Run a dispensary? The Top 4 Most Frequent Compliance Violations You Need To Know About

After cannabis harvests successfully make their way from the fields or grow rooms to extractors and processors, they are manufactured and packaged into any one of the many cannabis products that end up on the shelves of dispensaries across the US. Which means dispensary owners are the gatekeepers, responsible for upholding compliance for the health and safety of the millions of consumers who visit the establishments to legally purchase cannabis products. 

Dispensary compliance is of the utmost importance not only for the well-being of consumers but for the cannabiz owners seeking to stay in business. The potential consequences make it even more important to understand cannabis compliance violations that can flag regulatory warnings, hefty fines, and license revocation. To stay in-line and in operation, here we’ve compiled the top 4 most common dispensary violations as a guide to follow for compliance success.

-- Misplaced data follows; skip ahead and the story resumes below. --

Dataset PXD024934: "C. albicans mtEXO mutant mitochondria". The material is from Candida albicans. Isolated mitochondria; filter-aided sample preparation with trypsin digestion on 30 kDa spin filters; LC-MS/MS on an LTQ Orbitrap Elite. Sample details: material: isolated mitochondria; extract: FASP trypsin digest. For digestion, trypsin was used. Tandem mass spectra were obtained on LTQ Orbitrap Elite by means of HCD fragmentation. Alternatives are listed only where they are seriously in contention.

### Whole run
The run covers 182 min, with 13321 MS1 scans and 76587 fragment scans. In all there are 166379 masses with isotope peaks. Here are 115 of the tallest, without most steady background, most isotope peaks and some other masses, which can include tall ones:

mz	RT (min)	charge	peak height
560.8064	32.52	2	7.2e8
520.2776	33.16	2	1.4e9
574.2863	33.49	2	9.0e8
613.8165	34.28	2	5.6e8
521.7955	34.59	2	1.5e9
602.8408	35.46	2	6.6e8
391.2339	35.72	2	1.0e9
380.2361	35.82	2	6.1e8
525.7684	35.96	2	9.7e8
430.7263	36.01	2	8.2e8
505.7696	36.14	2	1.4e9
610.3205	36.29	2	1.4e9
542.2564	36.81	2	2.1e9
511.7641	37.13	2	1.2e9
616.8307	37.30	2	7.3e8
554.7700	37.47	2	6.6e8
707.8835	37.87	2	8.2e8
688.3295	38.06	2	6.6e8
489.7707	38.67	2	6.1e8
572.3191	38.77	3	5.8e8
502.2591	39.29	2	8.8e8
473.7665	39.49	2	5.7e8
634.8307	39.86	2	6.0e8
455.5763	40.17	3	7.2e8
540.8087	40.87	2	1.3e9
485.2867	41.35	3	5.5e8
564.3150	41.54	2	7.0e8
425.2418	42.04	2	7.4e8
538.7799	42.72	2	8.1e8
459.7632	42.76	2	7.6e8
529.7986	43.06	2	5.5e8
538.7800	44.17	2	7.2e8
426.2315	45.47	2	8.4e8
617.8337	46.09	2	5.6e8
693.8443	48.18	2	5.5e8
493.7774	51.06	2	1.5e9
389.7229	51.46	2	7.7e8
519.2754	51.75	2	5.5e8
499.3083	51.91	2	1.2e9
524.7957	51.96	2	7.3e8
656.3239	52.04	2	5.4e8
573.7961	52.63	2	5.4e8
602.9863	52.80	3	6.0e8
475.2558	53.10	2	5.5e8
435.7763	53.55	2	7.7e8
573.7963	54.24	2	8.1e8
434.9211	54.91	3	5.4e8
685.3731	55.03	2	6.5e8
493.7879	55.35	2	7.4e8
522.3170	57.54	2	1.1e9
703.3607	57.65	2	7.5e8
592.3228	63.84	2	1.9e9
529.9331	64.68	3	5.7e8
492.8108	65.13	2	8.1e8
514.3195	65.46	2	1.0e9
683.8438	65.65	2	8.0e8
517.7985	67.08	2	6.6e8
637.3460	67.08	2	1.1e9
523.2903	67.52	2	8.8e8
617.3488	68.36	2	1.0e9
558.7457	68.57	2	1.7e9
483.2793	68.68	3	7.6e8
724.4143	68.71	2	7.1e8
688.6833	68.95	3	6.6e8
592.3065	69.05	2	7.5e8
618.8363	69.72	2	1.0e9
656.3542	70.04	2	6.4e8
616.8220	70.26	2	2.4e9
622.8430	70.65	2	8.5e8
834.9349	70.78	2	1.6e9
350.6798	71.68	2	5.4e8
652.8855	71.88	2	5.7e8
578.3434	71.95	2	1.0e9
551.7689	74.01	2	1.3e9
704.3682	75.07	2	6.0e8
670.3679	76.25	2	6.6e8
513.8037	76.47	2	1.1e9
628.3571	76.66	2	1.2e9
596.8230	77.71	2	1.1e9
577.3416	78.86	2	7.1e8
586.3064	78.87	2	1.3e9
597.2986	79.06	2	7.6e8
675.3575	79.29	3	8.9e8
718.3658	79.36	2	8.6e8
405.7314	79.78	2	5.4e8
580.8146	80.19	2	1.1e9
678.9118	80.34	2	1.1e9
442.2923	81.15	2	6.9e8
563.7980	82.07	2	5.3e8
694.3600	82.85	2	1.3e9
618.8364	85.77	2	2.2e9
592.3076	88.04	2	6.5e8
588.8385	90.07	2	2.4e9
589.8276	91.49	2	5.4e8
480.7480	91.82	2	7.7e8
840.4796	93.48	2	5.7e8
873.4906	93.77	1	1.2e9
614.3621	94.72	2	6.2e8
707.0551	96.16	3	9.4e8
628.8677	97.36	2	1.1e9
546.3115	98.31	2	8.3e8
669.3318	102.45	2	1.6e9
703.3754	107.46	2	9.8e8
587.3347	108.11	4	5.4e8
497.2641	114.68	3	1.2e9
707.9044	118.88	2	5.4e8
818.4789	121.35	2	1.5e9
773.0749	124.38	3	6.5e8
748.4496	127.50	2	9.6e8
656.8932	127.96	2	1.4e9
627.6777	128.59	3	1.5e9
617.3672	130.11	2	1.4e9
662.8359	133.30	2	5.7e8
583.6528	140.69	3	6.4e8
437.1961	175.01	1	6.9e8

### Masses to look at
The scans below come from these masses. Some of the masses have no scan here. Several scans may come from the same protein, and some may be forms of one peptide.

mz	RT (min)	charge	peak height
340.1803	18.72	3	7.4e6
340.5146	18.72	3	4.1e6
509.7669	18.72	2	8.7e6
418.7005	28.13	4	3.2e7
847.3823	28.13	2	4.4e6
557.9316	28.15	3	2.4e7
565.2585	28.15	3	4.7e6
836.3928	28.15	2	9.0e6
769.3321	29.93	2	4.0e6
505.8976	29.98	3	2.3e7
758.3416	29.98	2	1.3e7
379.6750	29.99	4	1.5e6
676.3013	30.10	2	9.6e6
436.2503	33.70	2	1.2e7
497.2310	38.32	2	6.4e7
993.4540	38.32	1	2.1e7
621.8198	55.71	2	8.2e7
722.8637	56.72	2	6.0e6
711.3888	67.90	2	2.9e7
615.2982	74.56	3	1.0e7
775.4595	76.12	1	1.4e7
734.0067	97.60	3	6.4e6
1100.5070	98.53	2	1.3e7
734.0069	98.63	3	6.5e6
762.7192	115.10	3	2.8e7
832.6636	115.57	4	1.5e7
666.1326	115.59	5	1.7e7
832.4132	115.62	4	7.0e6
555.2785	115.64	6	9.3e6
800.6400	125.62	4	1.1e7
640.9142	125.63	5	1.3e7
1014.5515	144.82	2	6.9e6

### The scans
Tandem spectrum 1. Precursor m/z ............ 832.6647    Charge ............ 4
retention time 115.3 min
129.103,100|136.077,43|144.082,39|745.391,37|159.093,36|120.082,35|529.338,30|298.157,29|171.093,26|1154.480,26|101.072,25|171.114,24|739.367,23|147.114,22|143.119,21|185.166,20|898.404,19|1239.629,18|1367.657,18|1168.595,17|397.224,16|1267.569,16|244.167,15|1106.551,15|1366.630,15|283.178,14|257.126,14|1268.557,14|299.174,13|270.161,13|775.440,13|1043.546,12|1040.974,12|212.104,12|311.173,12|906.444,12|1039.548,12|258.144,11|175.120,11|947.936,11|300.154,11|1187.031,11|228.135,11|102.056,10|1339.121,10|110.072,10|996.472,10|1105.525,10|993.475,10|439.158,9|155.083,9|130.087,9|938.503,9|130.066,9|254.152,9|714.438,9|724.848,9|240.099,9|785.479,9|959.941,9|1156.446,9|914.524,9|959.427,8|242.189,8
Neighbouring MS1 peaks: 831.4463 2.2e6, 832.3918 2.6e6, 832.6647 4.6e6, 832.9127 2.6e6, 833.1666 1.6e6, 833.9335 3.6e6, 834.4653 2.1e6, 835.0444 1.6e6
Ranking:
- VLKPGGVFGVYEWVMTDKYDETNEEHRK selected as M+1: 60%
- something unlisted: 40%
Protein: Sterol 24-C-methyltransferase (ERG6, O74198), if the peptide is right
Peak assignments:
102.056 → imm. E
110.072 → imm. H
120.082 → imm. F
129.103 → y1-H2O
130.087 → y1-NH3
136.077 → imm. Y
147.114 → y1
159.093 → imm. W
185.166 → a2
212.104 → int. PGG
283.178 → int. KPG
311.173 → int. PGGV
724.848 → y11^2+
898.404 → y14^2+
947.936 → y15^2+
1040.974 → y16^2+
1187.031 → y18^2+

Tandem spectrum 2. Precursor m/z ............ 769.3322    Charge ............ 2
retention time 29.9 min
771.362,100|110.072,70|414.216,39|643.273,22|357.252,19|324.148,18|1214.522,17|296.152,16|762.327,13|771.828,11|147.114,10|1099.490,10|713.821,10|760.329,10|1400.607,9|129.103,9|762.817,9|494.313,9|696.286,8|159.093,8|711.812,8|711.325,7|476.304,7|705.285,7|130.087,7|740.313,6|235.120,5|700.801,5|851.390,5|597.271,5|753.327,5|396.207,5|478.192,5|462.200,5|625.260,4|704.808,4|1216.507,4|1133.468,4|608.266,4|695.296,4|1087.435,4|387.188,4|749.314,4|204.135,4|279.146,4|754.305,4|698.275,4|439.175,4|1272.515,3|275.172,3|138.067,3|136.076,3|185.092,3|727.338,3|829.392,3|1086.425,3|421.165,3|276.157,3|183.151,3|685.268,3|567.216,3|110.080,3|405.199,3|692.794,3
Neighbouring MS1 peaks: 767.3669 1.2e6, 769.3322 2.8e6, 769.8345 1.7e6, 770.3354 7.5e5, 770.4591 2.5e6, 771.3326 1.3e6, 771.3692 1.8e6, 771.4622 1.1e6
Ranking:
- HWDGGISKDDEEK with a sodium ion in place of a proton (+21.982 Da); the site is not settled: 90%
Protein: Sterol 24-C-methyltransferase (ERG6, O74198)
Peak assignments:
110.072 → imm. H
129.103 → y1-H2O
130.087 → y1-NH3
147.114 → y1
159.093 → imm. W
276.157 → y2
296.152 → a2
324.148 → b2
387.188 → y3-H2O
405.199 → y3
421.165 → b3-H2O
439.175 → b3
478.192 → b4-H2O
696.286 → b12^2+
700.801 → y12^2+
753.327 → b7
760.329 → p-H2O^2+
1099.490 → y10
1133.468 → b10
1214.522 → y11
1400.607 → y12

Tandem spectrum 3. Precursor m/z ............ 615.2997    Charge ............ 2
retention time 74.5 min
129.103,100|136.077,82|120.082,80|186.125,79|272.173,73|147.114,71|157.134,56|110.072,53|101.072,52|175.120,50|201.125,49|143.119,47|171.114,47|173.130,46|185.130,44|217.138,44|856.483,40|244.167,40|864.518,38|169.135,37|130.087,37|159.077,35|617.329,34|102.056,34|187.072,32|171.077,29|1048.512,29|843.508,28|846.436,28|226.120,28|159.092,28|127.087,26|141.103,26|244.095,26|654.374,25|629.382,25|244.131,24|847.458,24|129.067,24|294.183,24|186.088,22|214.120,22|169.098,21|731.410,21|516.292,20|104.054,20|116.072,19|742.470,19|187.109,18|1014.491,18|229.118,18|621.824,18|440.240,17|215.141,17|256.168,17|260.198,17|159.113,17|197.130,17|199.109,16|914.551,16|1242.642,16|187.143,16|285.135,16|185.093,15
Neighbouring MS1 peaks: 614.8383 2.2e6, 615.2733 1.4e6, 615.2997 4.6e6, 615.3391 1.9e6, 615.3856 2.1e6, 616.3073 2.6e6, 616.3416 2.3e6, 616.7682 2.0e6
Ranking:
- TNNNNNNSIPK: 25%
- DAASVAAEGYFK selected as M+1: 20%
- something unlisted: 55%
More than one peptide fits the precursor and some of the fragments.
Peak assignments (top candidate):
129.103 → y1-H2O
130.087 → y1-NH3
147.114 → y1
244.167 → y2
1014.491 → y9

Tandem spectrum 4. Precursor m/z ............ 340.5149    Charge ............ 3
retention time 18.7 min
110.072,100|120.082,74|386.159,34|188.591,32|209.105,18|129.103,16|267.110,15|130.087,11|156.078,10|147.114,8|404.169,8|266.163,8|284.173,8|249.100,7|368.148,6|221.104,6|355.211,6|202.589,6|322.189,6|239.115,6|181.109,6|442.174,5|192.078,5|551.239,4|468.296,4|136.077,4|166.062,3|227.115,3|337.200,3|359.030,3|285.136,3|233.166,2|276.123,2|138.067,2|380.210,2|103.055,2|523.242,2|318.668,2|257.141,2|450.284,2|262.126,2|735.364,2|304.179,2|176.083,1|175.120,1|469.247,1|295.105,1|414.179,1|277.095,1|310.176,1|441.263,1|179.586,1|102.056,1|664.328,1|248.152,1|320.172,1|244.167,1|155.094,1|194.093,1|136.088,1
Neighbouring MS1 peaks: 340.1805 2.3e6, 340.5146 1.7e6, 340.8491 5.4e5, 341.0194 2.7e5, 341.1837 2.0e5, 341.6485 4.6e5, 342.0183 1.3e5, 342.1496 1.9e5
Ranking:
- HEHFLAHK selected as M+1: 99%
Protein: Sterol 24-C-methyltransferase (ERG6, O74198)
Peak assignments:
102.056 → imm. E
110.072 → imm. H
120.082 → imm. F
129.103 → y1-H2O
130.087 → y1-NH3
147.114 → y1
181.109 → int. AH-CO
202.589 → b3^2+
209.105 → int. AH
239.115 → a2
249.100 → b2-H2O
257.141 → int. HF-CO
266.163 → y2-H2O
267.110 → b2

The Top 4 Dispensary Compliance Mistakes to Avoid

Dispensary compliance mistake #1 – Underage sales 

One of the main goals of dispensary compliance is to protect consumer health and safety including that of minors. Yet, selling to underage customers continues to be a common dispensary violation. Underage sales is a point of contention among cannabis storefront owners since regulatory agencies send out minor decoys to test their dispensary standard operating procedures in the same way that decoys are used to catch establishments selling alcohol or cigarettes to minors.